2. Automatic Indian Sign Language Recognition for Continuous Video Sequence  Data Acquisition, Pre-processing, Feature Extraction, and Classification are the four primary modules in the proposed system. Skin Filtering and histogram matching are applied in the pre-processing step, followed by Eigenvector-based Feature Extraction and Eigen value-weighted Euclidean distance-based Classification Technique. In this work, 24 different alphabets were considered, and a 96 percent identification rate was achieved.
Hearing-impaired people communicate through hand signs, which makes it difficult for normal people to recognize their language. As a result, systems that recognize various signs and deliver information to ordinary people are required. The fundamental issue is that many indicators cannot be expressed in images; nevertheless, video sequences can. The key aim here is to detect the sign in the video sequences and translate it into text and speech that people can understand. Normal people have a hard time understanding hearing-impaired people's language, so a system that understands signs and gestures and relays information to normal people is needed.
IV. EXISTING SYSTEM
A. Typically, Image classification is used for sign language recognition using machine learning algorithms like K nearest neighbour, Decision tree, and Support Vector Machines to classify the sign shown in the image.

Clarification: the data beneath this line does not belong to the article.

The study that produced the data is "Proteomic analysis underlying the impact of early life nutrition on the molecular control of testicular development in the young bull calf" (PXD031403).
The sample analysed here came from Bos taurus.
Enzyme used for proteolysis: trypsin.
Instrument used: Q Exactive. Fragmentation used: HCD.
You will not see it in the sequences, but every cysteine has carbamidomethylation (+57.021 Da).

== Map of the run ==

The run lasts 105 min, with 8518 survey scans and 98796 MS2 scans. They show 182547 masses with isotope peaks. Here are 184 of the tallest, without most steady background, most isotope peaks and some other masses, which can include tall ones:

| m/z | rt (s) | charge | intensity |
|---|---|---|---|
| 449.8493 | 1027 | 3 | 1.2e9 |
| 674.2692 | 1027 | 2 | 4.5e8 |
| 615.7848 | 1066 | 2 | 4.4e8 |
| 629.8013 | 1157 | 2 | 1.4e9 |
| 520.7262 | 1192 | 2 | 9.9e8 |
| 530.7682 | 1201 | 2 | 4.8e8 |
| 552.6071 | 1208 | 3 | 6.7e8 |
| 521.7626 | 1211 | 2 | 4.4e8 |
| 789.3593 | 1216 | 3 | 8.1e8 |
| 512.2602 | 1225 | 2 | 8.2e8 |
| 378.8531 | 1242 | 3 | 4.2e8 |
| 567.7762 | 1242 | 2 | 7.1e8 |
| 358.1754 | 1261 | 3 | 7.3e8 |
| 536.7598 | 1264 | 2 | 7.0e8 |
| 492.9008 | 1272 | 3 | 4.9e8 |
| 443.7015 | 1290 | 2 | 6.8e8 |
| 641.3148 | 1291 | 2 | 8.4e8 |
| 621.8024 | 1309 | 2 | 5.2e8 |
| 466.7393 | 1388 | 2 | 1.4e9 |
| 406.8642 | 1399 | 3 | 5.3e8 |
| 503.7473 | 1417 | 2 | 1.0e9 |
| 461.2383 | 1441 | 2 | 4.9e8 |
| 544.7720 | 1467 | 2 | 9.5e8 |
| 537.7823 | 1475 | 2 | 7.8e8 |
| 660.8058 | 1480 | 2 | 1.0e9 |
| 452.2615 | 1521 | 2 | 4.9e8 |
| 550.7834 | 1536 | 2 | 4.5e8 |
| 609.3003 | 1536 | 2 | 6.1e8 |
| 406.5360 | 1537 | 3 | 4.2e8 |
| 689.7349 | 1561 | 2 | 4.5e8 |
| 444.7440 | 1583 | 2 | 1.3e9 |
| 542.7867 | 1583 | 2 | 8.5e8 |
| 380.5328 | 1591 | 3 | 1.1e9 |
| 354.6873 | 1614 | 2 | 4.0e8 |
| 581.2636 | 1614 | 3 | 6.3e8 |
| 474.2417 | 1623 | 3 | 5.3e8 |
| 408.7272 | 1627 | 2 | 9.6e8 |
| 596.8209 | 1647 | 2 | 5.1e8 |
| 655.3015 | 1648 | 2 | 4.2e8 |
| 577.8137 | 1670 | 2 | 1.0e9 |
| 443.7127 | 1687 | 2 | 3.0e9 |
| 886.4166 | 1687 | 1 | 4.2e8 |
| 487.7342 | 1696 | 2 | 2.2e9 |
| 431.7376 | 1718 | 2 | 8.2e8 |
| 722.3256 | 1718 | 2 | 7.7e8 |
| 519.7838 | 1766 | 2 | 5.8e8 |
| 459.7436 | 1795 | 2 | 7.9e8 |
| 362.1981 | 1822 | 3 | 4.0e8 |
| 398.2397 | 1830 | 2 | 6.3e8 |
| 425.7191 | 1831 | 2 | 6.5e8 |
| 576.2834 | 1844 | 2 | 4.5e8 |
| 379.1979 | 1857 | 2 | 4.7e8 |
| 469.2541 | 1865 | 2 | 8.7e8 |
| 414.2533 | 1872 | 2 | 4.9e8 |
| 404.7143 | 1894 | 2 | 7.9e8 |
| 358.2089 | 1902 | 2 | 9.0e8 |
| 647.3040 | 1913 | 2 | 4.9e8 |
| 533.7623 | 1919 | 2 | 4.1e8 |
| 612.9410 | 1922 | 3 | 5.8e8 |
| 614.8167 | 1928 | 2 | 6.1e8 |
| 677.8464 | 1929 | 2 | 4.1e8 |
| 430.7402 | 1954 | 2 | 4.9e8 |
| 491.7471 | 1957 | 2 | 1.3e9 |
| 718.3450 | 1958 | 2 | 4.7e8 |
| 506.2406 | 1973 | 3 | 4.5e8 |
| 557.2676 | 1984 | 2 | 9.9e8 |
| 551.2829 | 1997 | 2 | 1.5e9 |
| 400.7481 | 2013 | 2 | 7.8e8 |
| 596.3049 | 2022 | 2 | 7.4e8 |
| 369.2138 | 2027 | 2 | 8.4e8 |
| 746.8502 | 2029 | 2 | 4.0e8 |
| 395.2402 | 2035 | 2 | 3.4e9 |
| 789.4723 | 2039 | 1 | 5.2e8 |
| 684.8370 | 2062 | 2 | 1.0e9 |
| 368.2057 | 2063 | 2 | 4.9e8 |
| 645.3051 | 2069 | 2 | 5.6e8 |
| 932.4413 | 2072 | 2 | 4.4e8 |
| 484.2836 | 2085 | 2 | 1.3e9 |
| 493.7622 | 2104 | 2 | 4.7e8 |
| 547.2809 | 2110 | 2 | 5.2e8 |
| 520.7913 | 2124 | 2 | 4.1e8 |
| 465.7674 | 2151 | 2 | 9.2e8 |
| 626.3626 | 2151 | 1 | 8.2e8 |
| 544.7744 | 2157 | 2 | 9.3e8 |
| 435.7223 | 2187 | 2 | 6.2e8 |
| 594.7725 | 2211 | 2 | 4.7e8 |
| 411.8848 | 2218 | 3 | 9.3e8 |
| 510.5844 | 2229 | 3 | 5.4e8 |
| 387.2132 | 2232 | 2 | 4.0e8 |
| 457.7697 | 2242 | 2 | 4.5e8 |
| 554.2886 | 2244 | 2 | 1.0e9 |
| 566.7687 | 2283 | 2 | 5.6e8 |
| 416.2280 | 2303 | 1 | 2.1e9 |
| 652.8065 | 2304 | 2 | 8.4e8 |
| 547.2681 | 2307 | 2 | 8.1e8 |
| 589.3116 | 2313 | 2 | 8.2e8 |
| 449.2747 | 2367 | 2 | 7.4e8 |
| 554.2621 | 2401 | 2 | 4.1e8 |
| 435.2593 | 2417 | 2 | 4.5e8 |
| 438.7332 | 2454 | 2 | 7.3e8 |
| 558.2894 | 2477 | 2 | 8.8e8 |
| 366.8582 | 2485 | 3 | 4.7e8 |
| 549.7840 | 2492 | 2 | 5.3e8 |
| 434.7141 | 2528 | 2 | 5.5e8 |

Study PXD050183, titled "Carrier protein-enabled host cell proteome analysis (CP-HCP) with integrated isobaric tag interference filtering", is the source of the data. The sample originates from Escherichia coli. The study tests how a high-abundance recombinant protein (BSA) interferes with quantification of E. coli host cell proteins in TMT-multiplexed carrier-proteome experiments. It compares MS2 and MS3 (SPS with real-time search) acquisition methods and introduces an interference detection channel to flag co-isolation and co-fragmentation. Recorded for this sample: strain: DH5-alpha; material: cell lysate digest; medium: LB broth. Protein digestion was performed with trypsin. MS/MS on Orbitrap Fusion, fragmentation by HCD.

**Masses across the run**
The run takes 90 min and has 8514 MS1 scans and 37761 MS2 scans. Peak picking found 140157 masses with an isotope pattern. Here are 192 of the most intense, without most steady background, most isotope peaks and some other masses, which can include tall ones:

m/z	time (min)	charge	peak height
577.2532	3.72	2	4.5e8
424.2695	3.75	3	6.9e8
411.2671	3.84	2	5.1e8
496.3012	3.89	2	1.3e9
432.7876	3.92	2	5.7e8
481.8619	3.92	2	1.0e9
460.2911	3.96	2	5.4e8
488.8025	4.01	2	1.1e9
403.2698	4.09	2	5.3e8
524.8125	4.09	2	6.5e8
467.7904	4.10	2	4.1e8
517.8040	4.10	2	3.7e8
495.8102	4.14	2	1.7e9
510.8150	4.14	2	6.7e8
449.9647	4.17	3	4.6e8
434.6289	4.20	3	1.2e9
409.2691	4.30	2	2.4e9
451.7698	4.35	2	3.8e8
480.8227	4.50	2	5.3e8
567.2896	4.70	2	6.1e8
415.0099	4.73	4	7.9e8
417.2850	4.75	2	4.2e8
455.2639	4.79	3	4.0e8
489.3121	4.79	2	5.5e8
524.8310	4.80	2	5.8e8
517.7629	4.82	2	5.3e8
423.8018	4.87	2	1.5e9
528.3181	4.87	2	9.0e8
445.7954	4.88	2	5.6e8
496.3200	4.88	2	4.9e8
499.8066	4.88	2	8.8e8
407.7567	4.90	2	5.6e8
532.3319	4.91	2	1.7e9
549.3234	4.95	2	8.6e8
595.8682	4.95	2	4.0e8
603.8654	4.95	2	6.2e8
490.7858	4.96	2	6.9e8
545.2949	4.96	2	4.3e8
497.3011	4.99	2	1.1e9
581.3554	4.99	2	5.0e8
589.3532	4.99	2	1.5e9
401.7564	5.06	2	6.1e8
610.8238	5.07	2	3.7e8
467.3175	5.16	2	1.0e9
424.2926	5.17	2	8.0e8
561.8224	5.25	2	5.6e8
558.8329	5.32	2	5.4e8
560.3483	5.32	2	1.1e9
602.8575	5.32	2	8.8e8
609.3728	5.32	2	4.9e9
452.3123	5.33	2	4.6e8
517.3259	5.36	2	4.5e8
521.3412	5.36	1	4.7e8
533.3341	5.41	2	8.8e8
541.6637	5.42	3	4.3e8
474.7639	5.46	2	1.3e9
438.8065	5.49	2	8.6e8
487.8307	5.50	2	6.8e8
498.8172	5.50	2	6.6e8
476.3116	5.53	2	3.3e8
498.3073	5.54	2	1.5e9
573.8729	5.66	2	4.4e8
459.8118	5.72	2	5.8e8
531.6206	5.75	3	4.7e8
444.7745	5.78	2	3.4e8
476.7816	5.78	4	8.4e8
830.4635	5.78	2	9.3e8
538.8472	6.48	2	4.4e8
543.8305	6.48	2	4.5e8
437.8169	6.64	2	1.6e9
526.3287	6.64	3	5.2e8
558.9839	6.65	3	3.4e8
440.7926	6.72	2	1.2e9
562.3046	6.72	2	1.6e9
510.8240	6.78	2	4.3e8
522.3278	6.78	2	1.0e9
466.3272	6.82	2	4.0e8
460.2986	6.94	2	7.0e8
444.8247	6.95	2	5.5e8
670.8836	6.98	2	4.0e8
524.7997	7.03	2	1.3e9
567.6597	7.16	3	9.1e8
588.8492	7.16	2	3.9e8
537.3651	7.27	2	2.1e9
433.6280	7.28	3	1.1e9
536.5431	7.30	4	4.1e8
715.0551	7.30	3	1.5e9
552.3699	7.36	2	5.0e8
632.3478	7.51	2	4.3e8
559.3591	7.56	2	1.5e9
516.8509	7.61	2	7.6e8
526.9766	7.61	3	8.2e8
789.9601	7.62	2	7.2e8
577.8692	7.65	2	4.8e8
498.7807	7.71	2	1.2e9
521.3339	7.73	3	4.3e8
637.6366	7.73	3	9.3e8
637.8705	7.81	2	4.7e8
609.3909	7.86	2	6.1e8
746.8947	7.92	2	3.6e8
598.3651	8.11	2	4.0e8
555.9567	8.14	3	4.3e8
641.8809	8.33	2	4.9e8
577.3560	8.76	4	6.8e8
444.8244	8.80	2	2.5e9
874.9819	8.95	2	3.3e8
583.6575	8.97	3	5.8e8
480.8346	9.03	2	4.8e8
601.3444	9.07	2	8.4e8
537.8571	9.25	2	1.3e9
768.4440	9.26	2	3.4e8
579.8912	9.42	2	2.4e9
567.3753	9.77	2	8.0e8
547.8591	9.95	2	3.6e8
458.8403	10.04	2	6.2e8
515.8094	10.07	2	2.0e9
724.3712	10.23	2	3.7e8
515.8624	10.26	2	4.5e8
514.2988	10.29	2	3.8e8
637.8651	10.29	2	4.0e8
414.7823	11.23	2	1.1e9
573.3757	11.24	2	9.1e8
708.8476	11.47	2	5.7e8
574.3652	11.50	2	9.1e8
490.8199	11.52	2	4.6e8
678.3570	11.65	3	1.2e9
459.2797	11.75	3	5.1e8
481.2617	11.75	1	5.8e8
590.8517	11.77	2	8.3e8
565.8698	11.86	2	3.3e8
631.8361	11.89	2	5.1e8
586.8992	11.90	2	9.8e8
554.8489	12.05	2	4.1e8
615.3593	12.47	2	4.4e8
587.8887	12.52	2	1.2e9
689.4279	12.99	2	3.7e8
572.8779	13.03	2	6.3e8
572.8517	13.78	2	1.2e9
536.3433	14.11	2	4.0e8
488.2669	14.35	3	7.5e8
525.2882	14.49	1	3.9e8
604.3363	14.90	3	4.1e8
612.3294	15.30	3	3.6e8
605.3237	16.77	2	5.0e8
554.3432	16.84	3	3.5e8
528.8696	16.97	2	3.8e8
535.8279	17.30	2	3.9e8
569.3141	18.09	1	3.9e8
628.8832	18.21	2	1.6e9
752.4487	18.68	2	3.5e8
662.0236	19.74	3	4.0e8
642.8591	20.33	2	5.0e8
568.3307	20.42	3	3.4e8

B. Some researchers employed a Leap Motion Controller (LMC) sensor to measure the angles between the fingers' joints. Devices such as the Kinect sensor have also been used to extract the skeletal features of people.
C. Various works on gesture recognition have used finger-tip detection. • For hand gesture recognition, this system uses flex sensors, an onboard gyroscope, and an accelerometer to recognize hand gestures. Also employed for gesture recognition are continuous wave radar signals.
D. Previously, the Hidden Markov Model (HMM) was used to model sign language and other sequences, and it is still used for voice recognition systems, but it is inefficient for sign language. Hidden Markov models with limited capacity to capture temporal information have been used in previous methods dealing with continuous SL recognition.
V. PROPOSED SYSTEM
All the signs cannot be expressed in a single image, the system recognizes sign language exclusively from images to compensate for the limitations of the existing system, such as image categorization. As a result, we use CNN and RNN to classify videos. The spatial properties of the hand signs are extracted using CNN. The CNN model's output will be fed into the RNN model for sequence modelling, which will determine which sign is shown in the video. The discovered sign will be translated into text and speech.
VI. SYSTEM MODEL
The architecture provides the entire process flow of the system.
The above architecture describes the entire processes involved in the system to convert signs from the video sequences to text and speech. The signed video uploaded by the user is divided into several frames with extracted hand gestures. Then the frames are given as the input to CNN(convolutional neural network) thus spatial features are extracted and an array of values are returned to RNN(recurrent neural network). It extracts the temporal features and recognizes the sign in the video. Then the sign is converted into the text and speech.
A. Algorithms Used